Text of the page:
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Special Operations: Task Force Black
   Next Article → SUBMARINES: Ahead Of Schedule And Under Budget

September 4, 2008: One important component of the U.S. "Surge Offensive" in Iraq last year was actually a three year old, generally discreet, commando operation. This was Task Force Black (TFB). Composed of only a few hundred troops, the core of this force was operators from the British SAS and the U.S. Delta Force. Task Force Black was assigned to go after the Islamic terrorists who were actually planning and carrying out the suicide bombings that were killing thousands of Iraqi civilians a month until last year.

TFB tactics were bold and dangerous, as they went after terrorists who were on their way to an operation (either on foot with explosive belts, or suicide car bombers.) These attacks were are the most carefully planned and executed terrorist operations, and the objective of TFB was to take down the attackers before they could detonate their explosives. This is easier to do if you catch them before they are close to their target, because the bombers are not poised to set off their explosives on short notice.

Some suicide bomber teams do not rig their detonators to work until they are close to the target. They have good reason for this, for there have been accidental detonations, which kill the support staff as well as the suicide bomber. This is not good for the morale of the escorts, security detail and bomb technicians that make all the preparations for these attacks. The bombers themselves only do it once, and are not as highly trained and difficult to replace. Without the support people, who are harder to recruit than suicide bombers, these attacks are much less effective. When Israel began going after the support staff five years ago, the Palestinian suicide attacks on Israel greatly diminished, and there were more accidents from poorly made bombs, and more bombers were caught before they could reach their targets. TFB often brought along American and Iraqi troops to make a follow up sweep to grab as many of the support staff as possible.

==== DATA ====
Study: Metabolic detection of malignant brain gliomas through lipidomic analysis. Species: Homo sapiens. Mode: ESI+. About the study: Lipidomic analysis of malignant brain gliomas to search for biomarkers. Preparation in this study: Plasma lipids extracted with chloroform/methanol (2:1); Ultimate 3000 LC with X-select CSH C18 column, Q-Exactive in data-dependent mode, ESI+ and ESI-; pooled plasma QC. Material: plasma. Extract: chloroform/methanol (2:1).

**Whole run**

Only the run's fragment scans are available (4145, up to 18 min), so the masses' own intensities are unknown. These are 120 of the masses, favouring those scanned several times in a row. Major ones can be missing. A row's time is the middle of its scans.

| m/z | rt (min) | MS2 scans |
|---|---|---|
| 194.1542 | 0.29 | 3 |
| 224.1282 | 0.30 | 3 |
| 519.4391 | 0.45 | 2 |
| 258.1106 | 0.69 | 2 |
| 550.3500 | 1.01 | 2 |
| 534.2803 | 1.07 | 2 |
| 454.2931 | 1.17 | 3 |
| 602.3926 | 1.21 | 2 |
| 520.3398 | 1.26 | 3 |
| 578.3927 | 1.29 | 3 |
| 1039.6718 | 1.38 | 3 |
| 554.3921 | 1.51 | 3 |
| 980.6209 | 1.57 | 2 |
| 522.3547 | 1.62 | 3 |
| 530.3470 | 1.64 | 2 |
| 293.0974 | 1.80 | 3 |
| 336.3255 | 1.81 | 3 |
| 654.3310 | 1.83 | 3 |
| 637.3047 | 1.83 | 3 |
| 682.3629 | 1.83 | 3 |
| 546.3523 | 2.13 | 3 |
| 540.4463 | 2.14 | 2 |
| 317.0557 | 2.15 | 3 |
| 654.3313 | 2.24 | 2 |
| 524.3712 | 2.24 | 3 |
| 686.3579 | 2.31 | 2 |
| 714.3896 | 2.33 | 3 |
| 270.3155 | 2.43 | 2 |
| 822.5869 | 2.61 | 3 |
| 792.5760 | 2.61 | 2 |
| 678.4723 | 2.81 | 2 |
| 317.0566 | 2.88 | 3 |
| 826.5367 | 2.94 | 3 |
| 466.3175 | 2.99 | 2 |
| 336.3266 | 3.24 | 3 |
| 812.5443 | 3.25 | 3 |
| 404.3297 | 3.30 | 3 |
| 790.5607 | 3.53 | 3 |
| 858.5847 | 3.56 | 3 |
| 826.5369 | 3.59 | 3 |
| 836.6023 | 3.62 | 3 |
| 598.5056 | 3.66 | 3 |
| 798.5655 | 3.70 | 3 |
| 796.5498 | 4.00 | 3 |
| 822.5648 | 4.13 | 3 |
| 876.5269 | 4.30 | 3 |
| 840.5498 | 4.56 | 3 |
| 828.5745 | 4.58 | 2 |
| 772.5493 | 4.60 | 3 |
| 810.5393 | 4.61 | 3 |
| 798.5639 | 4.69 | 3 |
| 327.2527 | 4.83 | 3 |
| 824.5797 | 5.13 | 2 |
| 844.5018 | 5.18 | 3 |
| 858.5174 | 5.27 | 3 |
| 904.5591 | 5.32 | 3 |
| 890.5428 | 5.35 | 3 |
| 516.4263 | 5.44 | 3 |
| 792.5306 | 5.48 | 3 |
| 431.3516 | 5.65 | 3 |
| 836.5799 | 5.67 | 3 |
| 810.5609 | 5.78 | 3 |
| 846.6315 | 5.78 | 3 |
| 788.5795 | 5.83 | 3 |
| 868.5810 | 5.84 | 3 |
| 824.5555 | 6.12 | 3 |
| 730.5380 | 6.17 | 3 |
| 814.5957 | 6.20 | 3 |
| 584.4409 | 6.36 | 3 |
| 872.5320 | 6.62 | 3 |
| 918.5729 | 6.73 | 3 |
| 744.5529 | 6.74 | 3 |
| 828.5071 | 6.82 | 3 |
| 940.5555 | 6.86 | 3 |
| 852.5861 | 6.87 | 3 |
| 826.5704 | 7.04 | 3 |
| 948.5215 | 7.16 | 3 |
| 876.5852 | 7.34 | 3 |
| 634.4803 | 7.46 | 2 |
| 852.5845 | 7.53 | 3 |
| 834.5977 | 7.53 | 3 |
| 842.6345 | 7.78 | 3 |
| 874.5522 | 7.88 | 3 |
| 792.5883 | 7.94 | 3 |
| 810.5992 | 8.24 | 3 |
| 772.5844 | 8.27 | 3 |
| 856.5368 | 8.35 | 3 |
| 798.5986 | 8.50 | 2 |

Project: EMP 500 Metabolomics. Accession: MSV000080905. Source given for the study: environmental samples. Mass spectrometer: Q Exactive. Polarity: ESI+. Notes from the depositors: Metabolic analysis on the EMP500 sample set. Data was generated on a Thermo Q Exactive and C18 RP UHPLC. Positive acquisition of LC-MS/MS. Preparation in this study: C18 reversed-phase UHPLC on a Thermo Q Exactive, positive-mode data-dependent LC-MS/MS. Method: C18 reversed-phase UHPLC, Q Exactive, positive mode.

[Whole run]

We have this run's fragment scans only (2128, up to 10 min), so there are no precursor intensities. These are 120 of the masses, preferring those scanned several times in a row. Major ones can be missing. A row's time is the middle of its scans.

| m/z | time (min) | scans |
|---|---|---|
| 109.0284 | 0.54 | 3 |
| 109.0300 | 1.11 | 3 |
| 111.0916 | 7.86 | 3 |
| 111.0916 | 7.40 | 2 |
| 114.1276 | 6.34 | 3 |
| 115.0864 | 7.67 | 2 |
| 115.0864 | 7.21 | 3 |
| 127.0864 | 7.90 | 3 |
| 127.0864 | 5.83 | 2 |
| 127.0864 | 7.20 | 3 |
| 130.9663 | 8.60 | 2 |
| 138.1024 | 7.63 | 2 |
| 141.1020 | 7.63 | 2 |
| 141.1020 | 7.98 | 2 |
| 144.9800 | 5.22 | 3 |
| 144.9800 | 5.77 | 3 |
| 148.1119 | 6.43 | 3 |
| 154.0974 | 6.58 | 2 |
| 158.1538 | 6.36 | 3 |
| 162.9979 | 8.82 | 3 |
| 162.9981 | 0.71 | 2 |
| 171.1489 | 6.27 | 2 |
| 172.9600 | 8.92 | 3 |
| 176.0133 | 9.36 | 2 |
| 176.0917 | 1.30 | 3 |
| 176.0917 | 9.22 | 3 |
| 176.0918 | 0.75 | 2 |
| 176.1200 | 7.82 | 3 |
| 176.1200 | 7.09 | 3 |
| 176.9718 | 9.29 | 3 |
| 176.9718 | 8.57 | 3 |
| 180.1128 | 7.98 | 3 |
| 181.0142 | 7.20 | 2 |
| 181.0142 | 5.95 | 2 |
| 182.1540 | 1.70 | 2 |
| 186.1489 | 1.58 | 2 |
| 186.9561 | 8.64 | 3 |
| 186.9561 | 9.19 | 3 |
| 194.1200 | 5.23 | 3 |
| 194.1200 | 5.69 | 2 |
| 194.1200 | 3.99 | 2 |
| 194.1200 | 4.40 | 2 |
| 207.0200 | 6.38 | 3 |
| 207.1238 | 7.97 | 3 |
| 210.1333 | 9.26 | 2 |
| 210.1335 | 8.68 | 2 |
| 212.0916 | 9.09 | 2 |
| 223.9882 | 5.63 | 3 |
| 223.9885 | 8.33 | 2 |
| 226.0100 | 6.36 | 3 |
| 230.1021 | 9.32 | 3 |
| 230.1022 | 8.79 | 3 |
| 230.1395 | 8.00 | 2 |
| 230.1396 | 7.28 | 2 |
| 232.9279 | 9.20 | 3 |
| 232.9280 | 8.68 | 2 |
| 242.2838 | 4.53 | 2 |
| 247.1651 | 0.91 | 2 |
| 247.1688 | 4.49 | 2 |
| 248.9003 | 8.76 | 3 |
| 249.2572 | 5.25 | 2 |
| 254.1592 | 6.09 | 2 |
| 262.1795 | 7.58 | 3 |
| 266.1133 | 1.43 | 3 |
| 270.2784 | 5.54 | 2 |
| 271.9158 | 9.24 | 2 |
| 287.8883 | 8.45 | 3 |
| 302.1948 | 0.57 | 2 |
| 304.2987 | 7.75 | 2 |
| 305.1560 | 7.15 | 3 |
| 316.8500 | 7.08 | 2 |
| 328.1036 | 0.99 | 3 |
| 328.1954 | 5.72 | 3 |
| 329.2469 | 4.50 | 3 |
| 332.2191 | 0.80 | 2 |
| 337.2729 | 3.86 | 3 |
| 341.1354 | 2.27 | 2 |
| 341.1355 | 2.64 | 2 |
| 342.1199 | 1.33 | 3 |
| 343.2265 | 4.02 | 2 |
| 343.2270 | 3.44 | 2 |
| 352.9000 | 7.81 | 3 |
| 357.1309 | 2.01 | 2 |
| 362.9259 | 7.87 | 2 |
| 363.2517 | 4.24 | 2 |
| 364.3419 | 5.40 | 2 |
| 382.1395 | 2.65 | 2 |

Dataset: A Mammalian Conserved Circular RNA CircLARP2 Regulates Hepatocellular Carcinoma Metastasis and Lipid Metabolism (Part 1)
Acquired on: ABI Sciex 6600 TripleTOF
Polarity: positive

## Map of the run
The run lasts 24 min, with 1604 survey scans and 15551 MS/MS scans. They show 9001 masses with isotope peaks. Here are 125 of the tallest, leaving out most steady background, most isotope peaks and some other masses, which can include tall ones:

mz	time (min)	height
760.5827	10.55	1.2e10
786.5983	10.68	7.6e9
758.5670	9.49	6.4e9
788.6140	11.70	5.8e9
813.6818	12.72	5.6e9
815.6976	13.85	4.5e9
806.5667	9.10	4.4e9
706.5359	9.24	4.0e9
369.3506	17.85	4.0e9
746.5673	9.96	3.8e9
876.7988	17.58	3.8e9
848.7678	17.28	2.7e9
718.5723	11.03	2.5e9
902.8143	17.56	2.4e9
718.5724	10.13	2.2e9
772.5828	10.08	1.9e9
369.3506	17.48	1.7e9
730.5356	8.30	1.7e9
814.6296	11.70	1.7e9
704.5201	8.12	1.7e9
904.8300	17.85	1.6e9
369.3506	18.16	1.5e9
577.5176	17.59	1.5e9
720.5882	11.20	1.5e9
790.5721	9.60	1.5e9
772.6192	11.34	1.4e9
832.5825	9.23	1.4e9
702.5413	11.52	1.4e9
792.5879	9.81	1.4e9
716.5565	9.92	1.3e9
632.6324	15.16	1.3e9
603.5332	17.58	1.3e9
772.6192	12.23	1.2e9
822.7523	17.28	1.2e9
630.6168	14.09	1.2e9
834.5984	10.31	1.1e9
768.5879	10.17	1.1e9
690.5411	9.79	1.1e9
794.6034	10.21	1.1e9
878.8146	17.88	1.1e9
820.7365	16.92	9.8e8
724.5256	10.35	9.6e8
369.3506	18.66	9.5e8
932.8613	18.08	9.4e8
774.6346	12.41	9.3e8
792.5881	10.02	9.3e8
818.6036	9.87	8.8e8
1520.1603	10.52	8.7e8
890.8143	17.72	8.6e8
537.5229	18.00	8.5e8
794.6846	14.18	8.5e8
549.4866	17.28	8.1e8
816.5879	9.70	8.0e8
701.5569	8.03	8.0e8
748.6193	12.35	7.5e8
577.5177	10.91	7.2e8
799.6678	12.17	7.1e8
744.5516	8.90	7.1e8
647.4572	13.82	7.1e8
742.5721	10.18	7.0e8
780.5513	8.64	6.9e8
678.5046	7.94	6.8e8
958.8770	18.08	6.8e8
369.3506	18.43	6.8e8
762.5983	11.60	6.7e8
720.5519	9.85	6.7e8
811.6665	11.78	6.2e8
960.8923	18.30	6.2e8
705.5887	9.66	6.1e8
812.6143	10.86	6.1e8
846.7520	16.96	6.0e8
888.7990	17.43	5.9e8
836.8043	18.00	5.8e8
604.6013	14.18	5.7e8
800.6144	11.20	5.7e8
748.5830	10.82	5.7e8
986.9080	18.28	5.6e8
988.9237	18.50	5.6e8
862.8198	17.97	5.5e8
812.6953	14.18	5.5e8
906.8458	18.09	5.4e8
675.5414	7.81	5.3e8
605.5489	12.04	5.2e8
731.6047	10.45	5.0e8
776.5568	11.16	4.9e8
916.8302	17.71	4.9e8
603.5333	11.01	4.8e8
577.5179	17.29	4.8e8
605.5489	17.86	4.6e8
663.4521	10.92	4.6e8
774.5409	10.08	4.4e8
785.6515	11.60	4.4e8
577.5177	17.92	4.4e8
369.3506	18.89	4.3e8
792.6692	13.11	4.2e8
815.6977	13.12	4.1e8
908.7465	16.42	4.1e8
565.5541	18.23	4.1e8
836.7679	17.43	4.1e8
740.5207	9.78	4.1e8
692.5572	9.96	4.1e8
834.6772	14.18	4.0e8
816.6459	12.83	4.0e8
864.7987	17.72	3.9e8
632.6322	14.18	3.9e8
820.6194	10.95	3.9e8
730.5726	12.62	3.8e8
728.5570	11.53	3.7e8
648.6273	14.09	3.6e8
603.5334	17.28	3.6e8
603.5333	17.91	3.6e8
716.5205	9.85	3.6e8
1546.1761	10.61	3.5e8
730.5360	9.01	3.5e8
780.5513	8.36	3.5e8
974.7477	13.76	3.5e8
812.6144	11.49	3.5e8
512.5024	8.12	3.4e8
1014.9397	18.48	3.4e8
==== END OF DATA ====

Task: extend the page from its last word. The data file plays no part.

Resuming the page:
TFB used all available intelligence resources to find terrorist gangs that were making the suicide attacks. Most of these terrorists worked for "al Qaeda in Iraq," but some were run by various Sunni Arab groups trying to get a civil war going between Sunni and Shia Arabs. The terrorists believed that such a conflict would result in a Sunni Arab victory. Three years ago, realizing that an outcome like that was highly unlikely, some of the terrorist gangs began shutting down, and there was a decline on terrorist attacks because of it. But the attacks continued, and in 2006, they increased as Shia death squads proliferated.

TFB had a rough time of it for over a year, as Shia terrorists now began setting off bombs in Sunni Arab neighborhoods. But throughout that period, the intelligence picture kept getting better. The TFB operators spent much of their time among Iraqis, so when the Surge Offensive kicked off in early 2007, there was an opportunity to hit many of the suicide bomber support groups hard. By the time the Surge Offensive wound down earlier this year, TFB had taken down (killed or captured) nearly 4,000 Islamic terrorists. Most of them were the hard to replace support staff. This was reflected in the sharp decline in the number of terror bombs going off. From a peak of over a hundred bombs a month going off in Baghdad, to as little as two. TFB suffered about 20 percent casualties through all this.

After the Surge Offensive, many surviving terrorists fled north, to Mosul and surrounding areas. The terrorists still being hunted there, mostly by Iraqis soldiers and police.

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